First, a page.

And yet, very surprisingly, Dent managed to get less than 53% of the vote (a Green candidate garnered several percent). Dent's margin in 2004, against a self-financed candidate from Philadelphia, had been 19%.
It's clear that voters were fed up with Republicans and even with Dent personally. He was highly vulnerable for a range of reasons. In fact, sensing that, Dent had even waged a campaign to win the Democratic nomination as a write-in candidate, hoping to preclude Dertinger's challenge. Talk about tying a bulls-eye to oneself.
You would have thought that local, or state, or national Democrats could have found a way during the last year to nourish a credible, or at least a competent, candidate and have a real go at Dent. Instead, what we ended up with was a protest candidate--who came much closer to winning than I expected.
The Democrats in large areas of Pennsylvania are pretty disfunctional. My wife and I have tried repeatedly to get in touch with our County Democratic party leadership; it doesn't respond, and is in the hands of people who don't want 'help' from the grassroots. The state party has for many years been tied up in knots by the personal agendas of the Democratic leadership in Harrisburg. Gov. Rendell has ameliorated the situation only slightly because he's eager to get his own agenda passed.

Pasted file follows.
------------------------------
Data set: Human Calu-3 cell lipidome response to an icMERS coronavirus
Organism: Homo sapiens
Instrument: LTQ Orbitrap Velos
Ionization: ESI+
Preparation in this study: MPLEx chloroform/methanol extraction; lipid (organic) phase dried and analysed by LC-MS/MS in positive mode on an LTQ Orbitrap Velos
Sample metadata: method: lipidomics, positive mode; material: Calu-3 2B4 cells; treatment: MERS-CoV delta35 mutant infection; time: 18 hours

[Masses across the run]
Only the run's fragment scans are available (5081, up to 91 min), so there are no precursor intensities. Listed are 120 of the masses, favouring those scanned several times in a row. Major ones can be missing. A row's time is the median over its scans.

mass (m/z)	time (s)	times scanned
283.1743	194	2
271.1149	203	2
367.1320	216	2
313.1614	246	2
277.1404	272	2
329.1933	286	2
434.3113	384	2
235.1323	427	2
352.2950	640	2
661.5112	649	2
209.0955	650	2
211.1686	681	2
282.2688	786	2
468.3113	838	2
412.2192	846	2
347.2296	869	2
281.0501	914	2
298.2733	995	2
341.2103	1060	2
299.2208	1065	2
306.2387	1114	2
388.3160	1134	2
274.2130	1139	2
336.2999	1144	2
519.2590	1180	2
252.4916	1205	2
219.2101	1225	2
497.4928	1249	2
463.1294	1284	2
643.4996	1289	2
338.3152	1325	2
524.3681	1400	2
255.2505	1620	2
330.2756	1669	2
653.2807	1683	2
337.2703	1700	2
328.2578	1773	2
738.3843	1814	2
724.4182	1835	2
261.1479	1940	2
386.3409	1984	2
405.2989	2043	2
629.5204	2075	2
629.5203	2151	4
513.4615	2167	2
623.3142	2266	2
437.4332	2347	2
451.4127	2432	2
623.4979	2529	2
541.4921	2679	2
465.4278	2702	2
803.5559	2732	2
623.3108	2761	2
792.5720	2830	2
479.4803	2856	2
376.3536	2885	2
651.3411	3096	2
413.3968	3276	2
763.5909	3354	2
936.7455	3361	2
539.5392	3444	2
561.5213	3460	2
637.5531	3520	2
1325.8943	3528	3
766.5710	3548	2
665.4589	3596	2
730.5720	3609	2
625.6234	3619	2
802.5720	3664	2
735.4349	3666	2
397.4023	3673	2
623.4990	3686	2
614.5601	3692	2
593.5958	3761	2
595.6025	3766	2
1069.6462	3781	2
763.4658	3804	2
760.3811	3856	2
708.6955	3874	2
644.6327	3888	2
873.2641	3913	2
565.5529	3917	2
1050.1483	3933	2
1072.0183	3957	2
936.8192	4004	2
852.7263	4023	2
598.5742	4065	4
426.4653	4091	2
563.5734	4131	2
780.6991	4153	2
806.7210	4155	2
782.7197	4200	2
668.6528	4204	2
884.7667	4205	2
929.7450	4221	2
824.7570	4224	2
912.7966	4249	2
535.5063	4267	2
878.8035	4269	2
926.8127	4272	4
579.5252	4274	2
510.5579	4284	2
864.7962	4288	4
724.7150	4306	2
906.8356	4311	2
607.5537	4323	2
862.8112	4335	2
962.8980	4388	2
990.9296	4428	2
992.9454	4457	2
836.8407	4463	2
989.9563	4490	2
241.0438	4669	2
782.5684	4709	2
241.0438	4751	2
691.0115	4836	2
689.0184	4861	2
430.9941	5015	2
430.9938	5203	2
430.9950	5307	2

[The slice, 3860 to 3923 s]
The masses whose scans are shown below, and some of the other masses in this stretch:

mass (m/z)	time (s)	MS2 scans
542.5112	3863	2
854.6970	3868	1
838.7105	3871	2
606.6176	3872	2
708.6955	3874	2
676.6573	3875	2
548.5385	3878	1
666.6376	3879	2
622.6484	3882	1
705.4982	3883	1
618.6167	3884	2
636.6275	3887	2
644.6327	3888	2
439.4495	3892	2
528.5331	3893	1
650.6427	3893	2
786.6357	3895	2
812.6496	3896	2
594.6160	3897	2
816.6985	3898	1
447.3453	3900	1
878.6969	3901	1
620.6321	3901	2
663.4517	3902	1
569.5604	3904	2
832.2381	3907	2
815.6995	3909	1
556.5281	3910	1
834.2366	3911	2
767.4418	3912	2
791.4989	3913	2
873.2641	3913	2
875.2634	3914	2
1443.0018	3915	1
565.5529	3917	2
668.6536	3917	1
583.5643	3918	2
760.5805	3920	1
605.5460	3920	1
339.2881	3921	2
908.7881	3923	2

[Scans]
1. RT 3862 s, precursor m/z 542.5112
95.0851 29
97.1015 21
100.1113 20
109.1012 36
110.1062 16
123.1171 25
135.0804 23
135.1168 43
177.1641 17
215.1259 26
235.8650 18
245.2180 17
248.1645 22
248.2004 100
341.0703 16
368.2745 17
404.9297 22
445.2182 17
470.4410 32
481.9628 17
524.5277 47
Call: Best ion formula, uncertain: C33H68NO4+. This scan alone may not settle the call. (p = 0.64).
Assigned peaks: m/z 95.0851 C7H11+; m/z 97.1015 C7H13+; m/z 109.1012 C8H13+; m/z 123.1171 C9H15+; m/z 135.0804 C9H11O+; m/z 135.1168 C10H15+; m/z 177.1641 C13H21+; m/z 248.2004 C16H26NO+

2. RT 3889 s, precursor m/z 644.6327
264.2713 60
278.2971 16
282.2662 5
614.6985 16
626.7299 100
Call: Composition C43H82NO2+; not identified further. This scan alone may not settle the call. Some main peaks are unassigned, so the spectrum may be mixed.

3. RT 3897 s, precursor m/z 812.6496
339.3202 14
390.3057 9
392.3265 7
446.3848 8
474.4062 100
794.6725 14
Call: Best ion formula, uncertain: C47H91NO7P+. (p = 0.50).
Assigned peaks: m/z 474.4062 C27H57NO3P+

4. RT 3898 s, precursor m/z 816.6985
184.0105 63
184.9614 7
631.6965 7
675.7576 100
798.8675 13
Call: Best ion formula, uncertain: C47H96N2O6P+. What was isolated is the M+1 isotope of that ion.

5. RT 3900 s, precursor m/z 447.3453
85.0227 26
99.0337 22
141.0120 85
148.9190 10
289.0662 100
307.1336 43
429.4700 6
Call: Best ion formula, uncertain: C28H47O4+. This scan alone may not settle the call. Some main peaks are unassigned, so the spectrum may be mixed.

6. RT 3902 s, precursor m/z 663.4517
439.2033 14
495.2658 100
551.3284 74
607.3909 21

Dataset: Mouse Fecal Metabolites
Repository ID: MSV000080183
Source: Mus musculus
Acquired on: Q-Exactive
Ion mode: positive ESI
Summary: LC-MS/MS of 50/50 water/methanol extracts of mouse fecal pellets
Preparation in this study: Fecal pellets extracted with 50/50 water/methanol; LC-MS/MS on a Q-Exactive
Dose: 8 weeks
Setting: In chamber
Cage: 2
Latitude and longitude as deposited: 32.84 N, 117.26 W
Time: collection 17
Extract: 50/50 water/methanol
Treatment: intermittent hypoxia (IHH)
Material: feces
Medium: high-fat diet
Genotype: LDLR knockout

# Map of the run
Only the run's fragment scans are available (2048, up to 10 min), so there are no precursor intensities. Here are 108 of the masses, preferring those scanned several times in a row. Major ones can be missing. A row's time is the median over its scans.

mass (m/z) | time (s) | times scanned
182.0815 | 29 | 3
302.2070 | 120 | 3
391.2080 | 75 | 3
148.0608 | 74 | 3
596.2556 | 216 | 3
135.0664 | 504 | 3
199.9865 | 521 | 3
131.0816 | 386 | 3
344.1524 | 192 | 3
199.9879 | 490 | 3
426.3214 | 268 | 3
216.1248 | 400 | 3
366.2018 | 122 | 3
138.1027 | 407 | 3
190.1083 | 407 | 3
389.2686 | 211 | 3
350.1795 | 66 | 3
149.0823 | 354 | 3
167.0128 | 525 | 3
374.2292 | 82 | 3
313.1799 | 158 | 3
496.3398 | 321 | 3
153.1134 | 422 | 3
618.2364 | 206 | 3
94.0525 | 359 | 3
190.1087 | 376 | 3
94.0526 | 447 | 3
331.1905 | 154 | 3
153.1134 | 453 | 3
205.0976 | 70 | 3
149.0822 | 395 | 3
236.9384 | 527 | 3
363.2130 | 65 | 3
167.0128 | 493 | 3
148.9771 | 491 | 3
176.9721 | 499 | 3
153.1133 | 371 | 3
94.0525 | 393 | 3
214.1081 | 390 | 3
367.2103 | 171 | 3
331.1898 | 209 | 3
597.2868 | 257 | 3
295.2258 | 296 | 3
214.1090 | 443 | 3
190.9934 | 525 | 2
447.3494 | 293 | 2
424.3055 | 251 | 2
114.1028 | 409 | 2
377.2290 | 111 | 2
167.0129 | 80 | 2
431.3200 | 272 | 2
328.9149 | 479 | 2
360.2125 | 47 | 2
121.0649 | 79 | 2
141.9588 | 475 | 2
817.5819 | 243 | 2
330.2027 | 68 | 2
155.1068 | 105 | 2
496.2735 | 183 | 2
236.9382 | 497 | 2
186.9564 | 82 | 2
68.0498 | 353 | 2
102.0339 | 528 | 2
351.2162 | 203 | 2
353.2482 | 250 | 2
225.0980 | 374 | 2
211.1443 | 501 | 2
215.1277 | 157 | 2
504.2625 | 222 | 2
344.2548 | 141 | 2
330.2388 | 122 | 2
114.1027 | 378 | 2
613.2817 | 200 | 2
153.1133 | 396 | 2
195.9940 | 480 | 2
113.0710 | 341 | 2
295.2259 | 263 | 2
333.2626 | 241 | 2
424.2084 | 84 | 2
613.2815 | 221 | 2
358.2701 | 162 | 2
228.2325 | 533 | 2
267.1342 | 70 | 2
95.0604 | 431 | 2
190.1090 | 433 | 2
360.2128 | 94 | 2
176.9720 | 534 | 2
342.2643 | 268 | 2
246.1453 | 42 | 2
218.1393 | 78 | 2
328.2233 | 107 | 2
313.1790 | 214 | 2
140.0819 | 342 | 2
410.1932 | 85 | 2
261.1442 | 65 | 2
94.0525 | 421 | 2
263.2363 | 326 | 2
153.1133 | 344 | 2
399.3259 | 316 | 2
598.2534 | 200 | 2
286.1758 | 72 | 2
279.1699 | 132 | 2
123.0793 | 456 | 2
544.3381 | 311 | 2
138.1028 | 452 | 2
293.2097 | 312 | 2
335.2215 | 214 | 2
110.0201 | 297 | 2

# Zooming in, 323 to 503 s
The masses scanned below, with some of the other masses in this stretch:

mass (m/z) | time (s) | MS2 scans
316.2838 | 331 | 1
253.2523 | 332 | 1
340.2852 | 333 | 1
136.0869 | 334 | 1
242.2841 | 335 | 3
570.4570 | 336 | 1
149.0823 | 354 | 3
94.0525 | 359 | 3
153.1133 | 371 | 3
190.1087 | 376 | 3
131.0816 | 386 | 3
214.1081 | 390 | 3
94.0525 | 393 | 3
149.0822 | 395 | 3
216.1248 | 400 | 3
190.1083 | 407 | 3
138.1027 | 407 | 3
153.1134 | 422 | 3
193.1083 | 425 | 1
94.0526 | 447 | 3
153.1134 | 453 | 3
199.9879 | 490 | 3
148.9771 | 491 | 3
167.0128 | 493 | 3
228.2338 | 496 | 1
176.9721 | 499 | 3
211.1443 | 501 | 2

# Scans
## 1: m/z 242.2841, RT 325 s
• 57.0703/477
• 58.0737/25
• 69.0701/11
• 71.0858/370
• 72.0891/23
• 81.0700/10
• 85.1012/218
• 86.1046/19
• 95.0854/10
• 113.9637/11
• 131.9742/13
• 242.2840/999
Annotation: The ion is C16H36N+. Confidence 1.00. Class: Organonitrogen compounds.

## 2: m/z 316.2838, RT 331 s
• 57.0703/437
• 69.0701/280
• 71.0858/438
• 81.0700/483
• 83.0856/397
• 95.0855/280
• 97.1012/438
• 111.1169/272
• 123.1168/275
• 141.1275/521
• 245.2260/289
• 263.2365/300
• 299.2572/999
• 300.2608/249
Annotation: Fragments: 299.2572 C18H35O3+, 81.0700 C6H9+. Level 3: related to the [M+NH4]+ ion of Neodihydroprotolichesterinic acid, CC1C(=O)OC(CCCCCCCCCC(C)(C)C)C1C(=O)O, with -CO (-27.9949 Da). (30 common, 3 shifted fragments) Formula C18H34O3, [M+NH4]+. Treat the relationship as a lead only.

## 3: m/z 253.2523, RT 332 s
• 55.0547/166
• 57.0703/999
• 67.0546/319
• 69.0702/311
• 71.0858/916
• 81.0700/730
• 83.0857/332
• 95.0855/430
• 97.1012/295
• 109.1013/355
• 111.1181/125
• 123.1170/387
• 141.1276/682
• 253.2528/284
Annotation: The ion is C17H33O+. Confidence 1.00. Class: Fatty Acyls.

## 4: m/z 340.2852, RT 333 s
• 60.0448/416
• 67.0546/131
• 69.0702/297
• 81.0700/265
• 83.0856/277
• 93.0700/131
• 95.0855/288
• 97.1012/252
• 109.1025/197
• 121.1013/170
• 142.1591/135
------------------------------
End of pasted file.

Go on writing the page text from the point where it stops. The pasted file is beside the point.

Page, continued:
So the state in many ways really needs help organizing from the national Democrats. Here in largely urban/suburban PA-15, just north of Philadelphia, in a majority Democratic district, the party machinery is virtually non-existent. A major opportunity was lost here this year.
Another Country Heard From: John Morgan at Pa Progressive rates the Dertinger campaign as one of the three worst in 2006. Why?
Dertinger never raised the money necessary to run an effective campaign. Rob Hopkins did a wonderful job with the resources at his disposal but they were too few. There was no candidate until after the primary and that's too late in the cycle for serious fund raising and establishing name recognition. Why can't we run a competitive campaign in the Lehigh Valley?